I got this book after a disastrous run-in with Bobbi Brown's advice. Brown is a talented make-up artist and I believe she did makeup for a lot of Hollywood stars who have this "golden glow." She also has "rules" and all the girls in my school growing up assiduously followed them. The problem is of course, with makeup there aren't any rules as everyone's face is different. Also, you can use makeup to change things up and innovate in all sorts of ways. Rule wise, I'd only say that you shouldn't use dangerous chemicals and practice. Just make yourself happy really. The "advice" that I took from Bobbi had to do with yellow toned foundations. She recommended that people (or the actress that she worked with really) use yellow toned foundation. So I went out to give it a go.
Oh.my.gosh. I had yellow face. I was a walking racist character. It was not good. Was it Bobbi's fault? No! I was a stupid kid who didn't really get marketing (Bobbi wanted me to buy a yellow toned foundation from her brand of course) and also I didn't understand color matching and makeup in general. It was also most likely advice more in line to her starlets and not dorky little middle schoolers. I don't want to sound like I'm hating on Bobbi, I think she's a fantastic artist and really the Queen of the neutral look. You can't go wrong with that.
Bobbi had a book at the time and I desperately wanted it. My mom got this book for me instead, and I'm quite grateful for a variety of reasons. I don't remember much from Bobbi's book but it was very much in the same vein "how to do makeup", this was pre-Youtube (we were on our own. It was a wild west of makeup looks y'all!). My friends and I would take this book (and Bobbi's) and do makeovers on each other when we were having sleepovers. I think my mom just went for variety. Whatever the reason, this was a win. It's been with me since that time and I've used it for reference to this day.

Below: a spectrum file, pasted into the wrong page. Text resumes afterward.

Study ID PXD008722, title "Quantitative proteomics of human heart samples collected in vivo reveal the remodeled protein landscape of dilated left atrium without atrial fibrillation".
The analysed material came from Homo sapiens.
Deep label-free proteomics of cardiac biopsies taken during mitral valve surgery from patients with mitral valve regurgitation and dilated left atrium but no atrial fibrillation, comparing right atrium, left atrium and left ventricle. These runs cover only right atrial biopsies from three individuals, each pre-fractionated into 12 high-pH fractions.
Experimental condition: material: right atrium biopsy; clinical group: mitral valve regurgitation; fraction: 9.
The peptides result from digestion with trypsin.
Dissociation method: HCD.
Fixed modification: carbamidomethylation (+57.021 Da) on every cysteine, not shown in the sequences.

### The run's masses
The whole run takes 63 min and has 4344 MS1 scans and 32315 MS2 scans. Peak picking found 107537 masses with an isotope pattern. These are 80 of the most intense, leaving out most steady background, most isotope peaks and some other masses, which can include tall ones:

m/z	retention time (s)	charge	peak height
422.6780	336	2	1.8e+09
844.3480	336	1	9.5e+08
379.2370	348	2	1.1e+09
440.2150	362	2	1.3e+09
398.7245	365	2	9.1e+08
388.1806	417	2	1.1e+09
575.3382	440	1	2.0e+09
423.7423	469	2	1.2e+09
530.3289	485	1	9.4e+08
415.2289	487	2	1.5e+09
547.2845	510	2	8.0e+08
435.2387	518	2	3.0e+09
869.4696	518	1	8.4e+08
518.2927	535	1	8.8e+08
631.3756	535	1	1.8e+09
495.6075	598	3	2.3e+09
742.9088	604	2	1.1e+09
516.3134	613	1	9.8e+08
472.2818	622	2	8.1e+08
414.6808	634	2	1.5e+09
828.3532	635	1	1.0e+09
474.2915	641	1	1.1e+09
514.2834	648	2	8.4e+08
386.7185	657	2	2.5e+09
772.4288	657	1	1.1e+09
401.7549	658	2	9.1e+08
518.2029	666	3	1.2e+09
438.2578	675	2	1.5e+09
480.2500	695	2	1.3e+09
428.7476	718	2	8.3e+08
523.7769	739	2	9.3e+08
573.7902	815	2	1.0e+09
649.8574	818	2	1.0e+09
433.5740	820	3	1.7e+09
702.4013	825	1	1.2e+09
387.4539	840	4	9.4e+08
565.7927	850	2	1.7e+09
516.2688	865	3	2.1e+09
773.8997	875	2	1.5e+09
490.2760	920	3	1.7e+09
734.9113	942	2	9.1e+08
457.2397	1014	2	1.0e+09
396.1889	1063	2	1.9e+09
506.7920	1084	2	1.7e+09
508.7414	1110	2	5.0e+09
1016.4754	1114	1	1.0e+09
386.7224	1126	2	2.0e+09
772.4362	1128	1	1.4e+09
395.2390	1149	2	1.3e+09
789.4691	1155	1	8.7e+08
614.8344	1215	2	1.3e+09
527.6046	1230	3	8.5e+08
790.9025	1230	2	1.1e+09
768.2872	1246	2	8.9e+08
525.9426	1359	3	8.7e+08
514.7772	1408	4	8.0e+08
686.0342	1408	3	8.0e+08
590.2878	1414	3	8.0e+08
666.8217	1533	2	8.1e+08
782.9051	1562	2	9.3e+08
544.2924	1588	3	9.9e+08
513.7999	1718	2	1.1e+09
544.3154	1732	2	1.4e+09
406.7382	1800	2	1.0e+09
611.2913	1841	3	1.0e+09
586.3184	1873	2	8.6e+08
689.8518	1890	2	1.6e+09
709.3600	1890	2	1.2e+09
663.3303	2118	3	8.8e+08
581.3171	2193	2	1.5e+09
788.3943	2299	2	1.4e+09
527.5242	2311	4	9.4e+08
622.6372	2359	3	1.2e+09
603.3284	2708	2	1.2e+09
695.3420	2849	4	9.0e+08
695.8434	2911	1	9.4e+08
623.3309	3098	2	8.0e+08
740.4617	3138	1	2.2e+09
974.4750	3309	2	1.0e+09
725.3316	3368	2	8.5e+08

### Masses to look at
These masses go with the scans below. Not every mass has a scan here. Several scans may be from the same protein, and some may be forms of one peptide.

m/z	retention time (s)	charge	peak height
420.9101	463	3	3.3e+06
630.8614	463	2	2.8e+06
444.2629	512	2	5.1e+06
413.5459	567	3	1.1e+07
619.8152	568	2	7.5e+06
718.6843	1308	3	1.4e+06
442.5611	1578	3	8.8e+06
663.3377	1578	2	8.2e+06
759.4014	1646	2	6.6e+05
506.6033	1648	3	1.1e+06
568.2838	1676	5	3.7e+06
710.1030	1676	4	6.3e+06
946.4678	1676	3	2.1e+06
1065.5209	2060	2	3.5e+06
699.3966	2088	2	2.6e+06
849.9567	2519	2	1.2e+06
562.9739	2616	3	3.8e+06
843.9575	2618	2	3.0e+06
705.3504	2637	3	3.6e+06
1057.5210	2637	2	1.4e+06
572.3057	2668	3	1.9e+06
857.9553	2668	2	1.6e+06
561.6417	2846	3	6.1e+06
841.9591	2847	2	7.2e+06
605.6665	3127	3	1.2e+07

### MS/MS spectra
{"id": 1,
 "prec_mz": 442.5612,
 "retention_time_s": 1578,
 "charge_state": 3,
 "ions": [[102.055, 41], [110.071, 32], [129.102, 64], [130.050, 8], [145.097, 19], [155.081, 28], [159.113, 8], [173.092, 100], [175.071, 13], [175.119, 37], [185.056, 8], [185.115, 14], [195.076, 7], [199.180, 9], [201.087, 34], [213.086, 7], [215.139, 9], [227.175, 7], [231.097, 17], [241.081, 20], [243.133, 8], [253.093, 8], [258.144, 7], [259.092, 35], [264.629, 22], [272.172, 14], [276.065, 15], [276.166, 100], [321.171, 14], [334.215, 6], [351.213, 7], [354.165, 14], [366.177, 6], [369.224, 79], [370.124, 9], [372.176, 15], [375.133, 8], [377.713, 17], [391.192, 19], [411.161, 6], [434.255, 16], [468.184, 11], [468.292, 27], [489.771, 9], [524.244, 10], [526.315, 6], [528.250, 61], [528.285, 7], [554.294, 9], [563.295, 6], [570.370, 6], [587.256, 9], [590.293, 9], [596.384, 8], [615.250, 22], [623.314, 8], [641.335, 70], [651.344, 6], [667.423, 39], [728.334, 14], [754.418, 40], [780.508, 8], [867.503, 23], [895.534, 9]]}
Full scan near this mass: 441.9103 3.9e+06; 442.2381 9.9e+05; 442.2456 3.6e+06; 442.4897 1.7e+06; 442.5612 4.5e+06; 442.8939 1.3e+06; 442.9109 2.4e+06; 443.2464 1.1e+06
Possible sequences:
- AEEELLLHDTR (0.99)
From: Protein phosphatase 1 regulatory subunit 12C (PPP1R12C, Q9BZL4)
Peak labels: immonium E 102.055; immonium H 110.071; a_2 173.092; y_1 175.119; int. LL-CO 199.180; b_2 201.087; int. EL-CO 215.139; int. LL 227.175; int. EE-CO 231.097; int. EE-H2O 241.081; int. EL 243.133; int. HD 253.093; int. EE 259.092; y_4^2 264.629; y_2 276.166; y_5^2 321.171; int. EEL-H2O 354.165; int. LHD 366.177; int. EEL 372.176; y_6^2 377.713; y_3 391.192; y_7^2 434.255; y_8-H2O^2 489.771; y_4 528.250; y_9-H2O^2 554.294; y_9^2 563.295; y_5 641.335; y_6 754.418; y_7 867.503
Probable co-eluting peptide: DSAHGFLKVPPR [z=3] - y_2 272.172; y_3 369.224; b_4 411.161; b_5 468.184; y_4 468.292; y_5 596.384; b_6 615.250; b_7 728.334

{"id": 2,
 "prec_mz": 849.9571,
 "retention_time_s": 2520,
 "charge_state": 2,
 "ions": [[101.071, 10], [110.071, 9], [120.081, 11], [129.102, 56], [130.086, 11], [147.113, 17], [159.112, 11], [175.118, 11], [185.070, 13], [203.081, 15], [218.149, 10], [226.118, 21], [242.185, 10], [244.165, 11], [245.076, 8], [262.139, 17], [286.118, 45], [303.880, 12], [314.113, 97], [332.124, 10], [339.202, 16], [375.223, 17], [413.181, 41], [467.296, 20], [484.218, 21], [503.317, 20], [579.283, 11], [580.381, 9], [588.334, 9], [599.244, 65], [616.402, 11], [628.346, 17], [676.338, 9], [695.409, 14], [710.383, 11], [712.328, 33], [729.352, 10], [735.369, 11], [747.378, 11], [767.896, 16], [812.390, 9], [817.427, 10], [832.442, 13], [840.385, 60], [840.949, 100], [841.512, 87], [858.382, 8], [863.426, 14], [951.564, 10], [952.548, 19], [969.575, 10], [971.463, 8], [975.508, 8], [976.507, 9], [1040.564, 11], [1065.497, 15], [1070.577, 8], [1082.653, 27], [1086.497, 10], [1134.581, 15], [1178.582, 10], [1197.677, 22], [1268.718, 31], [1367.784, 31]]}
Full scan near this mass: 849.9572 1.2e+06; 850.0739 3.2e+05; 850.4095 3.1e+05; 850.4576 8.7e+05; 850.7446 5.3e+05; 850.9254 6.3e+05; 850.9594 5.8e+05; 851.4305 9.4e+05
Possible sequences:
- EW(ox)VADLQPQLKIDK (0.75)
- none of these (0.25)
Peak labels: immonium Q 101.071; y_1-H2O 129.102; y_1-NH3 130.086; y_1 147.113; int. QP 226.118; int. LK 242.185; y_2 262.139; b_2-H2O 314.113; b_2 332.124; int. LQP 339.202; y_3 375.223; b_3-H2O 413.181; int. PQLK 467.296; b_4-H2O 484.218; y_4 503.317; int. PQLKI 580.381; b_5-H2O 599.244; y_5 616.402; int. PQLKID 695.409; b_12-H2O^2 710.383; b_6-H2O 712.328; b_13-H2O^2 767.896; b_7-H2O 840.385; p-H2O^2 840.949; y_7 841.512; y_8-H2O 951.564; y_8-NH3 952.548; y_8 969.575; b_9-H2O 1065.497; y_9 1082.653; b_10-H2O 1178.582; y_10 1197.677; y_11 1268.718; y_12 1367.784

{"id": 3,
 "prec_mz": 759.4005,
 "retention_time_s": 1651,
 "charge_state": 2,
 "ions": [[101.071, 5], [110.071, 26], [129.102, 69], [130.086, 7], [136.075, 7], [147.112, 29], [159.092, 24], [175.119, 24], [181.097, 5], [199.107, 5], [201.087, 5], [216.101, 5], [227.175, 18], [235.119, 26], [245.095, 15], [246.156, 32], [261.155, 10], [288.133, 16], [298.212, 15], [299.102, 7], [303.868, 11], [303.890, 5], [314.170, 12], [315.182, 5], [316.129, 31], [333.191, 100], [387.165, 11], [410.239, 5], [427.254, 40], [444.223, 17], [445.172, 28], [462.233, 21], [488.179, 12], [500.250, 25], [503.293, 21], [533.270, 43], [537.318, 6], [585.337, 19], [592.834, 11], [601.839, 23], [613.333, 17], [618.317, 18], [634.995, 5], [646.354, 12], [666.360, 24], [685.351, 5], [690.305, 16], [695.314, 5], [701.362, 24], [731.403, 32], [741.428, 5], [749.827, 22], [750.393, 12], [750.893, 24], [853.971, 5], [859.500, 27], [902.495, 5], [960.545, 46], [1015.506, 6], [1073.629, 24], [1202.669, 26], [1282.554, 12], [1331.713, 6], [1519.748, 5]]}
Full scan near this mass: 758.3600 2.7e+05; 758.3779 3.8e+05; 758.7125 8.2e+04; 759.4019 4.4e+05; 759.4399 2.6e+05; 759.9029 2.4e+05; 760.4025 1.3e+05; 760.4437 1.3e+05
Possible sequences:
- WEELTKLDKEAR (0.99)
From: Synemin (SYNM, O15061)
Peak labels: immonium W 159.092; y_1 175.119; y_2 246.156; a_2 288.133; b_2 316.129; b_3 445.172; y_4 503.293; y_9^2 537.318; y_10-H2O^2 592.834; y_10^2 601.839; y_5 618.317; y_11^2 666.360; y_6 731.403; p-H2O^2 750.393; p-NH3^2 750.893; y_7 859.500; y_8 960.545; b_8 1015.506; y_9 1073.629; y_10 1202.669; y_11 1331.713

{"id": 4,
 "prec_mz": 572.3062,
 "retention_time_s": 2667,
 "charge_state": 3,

Title: Making Faces
Author: Kevyn Aucoin
Page Number: 160 pages (paperback)
Genre: reference, nonfiction
Publisher: Little Brown and Co
America's preeminent makeup artist shares his secrets, explaining not only the basics of makeup application and technique but also how to use the fundamentals to create a wide range of different looks. 200 color photos & sketches.
The first chapter of the book is about Kevyn, his life, his outlook on beauty and career. It's short and sweet but covers the basics of his life and career: his sexuality, his start in makeup, and some of his inspirations.
The second section is about the basics of makeup. From the simple sheer aspect of some smoothing to transforming the whole look of a person. Kevyn mostly explains how to highlight and enhance your features and how to define your face in the most natural way. Each section (eyes, lips, cheeks, etc) has it's own section with tools and techniques for application. Aucoin notes there are no hard "rules" and that beauty is always subjective. The sections he covers in some form are skin care and preparation (for makeup), understanding facial structure, foundation (types/coverage), powder, concealer, shading (contour), highlighting, browns, eye shadow, eyeliner, eye-lashes/mascara, lips, and blush.
He then goes on to discuss some basic aspects beyond the techniques, a subcategory of looks. Some examples are dewy, minimal/simple, neutral, shimmer/dewy, dramatic (smokey eye), colorful eyes, glamour (it's my standard Christmas/New Years look tbh) with diagrams and models that showcase the look. Sometimes the models are super famous like Naomi Campbell and Gena Rowland. And the minimal/simple look was perfect my me in school (back in the day).